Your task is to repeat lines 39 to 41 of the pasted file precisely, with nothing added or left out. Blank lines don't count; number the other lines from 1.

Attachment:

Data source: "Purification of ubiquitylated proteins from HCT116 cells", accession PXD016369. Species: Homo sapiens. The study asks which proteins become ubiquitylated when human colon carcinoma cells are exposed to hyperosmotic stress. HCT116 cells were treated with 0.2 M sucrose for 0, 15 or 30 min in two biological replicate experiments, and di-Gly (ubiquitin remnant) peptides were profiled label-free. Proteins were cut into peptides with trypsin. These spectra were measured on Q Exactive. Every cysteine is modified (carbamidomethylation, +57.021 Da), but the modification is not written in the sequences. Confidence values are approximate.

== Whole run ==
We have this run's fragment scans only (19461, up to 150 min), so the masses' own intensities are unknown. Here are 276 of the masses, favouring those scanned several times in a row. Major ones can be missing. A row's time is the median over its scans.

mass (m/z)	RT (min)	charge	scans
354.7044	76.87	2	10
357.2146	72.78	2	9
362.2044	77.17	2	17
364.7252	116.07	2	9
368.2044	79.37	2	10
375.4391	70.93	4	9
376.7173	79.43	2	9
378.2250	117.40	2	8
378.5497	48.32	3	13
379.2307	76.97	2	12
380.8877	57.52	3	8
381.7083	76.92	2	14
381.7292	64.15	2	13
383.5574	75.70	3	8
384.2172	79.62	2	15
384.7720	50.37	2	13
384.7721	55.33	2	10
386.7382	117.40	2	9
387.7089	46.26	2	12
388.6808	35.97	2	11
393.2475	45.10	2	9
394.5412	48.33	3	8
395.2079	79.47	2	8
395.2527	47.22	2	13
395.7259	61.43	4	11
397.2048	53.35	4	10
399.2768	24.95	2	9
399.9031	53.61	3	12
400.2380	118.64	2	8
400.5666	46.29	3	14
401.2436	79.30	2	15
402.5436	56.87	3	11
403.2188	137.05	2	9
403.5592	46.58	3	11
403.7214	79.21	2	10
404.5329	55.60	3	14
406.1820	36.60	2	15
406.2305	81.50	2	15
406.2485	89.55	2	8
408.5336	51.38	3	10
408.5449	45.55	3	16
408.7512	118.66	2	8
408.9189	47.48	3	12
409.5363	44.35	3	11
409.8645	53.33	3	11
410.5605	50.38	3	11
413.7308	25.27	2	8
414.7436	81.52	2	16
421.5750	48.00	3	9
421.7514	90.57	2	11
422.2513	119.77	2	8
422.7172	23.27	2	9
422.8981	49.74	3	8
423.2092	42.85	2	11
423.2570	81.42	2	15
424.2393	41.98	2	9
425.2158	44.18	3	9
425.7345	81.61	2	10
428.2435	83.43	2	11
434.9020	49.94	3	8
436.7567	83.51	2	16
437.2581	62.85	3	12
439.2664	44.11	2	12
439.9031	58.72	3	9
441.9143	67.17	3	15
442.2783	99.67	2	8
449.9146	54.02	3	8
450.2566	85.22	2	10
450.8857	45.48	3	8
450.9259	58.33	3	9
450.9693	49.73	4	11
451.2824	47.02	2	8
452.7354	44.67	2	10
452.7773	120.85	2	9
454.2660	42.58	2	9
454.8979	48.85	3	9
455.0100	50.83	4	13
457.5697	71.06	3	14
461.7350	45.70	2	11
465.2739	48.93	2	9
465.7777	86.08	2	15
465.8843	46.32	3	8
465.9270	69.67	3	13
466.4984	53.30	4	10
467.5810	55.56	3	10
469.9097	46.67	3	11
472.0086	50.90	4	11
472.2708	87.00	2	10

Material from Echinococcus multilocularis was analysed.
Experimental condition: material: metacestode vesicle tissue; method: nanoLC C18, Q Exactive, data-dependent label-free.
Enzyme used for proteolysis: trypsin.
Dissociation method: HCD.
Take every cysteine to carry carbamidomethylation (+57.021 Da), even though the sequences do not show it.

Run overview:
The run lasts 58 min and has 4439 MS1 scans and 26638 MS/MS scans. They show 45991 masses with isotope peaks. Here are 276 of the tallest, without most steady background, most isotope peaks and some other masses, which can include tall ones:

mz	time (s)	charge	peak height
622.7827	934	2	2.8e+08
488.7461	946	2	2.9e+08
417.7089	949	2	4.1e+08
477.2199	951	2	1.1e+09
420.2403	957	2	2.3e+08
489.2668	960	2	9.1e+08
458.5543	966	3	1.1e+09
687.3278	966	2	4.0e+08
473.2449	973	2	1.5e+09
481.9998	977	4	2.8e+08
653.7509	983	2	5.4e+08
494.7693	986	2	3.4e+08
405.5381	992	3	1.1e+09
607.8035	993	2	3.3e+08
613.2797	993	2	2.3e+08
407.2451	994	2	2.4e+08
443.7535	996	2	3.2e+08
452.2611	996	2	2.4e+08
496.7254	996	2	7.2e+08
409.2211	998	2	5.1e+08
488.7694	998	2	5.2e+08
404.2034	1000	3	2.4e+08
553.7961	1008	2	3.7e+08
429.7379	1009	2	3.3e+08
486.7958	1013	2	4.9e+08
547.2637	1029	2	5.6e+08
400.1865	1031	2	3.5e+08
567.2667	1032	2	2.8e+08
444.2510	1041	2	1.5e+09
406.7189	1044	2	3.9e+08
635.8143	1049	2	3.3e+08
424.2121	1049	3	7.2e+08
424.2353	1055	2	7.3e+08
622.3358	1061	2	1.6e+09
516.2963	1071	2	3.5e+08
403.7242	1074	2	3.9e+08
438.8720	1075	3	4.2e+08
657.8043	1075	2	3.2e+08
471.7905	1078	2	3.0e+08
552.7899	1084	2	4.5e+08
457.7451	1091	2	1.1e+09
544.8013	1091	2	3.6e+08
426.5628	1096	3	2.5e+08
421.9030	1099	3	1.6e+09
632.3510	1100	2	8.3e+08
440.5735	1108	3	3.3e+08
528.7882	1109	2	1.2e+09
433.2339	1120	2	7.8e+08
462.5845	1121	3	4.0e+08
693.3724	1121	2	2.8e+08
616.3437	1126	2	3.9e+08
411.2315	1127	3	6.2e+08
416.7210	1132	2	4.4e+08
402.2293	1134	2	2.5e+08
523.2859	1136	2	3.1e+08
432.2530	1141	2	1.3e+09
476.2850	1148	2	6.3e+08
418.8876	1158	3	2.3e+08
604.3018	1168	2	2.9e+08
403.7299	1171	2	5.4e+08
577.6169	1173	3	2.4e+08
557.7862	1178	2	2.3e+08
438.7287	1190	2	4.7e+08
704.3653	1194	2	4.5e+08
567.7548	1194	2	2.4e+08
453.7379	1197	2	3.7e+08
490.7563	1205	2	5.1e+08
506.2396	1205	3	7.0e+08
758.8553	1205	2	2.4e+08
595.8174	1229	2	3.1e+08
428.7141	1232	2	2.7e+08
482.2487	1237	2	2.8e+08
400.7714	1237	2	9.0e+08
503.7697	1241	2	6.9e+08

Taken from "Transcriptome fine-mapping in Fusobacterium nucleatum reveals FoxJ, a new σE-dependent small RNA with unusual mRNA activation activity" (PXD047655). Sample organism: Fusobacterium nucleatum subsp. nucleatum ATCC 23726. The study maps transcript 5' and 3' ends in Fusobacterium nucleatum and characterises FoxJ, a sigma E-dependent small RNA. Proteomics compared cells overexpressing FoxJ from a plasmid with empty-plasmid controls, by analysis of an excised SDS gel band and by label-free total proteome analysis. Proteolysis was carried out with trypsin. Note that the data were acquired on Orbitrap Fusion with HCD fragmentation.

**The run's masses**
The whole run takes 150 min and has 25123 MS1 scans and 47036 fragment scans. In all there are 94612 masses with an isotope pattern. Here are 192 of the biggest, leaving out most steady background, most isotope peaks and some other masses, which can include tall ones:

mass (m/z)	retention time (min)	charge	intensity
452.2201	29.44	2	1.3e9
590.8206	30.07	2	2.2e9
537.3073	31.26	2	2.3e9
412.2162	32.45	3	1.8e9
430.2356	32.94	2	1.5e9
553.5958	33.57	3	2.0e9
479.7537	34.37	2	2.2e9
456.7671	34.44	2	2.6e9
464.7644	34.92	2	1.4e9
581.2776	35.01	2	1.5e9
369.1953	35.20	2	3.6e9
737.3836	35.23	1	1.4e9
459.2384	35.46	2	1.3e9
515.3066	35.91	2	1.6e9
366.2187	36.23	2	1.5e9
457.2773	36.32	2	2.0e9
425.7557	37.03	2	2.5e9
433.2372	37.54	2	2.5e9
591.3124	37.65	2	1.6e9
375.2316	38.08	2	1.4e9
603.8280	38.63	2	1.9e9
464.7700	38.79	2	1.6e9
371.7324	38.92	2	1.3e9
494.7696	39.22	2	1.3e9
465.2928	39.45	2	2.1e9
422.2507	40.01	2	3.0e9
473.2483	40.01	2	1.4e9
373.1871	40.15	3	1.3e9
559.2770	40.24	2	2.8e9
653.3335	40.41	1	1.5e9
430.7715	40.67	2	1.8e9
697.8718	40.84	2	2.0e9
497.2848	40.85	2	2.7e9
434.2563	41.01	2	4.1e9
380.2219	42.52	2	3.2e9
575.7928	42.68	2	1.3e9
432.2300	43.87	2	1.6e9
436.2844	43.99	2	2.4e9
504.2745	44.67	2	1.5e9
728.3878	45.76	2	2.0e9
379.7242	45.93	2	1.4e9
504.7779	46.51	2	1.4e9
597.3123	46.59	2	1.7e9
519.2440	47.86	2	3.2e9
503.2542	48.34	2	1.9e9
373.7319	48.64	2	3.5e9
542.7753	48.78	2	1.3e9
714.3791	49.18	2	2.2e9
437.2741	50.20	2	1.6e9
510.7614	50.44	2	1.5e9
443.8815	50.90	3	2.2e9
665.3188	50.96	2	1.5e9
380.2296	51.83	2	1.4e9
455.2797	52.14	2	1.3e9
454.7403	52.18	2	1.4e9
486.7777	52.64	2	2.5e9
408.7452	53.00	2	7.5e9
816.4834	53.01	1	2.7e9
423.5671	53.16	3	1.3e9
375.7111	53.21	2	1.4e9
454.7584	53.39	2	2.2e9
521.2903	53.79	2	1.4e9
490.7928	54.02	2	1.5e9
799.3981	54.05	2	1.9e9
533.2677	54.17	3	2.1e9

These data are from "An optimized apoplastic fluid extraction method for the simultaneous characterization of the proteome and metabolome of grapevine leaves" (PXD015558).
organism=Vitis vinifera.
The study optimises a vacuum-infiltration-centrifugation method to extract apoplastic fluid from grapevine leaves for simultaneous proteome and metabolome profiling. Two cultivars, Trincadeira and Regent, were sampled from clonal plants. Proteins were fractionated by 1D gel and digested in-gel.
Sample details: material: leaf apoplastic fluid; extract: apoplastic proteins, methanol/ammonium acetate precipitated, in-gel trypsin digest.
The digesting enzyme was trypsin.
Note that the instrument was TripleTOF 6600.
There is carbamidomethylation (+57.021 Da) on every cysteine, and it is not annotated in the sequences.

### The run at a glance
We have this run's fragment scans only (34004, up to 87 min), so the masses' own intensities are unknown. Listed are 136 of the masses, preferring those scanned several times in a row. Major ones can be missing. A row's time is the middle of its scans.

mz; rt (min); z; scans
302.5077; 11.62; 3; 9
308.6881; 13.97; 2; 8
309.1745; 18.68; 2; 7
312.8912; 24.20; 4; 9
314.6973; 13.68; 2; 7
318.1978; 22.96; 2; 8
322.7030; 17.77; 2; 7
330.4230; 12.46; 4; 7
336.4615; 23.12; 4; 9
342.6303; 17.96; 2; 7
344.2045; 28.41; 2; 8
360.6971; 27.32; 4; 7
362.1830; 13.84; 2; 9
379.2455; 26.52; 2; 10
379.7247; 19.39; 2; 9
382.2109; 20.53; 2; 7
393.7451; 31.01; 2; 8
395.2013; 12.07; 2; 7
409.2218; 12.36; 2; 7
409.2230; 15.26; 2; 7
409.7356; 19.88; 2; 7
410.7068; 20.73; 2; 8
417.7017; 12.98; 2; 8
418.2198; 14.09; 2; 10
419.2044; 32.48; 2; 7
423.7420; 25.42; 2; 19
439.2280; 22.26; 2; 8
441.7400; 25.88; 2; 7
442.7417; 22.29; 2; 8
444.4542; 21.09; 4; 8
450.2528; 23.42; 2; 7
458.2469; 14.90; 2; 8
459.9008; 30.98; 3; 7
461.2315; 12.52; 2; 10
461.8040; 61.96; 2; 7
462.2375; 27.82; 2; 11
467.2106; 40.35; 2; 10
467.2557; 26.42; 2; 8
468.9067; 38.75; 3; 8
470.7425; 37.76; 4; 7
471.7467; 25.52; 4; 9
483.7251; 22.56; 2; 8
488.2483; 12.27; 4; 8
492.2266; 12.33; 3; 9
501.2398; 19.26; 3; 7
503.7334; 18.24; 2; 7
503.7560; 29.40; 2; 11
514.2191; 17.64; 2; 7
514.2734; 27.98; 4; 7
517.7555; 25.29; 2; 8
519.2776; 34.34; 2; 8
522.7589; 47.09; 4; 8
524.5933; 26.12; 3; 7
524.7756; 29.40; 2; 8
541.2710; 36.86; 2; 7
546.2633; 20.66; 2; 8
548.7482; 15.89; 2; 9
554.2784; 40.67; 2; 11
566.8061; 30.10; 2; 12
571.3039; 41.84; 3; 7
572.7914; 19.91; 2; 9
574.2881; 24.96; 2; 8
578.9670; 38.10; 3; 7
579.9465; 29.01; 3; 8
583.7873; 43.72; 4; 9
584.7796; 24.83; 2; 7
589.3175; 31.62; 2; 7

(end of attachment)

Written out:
403.7214	79.21	2	10
404.5329	55.60	3	14
406.1820	36.60	2	15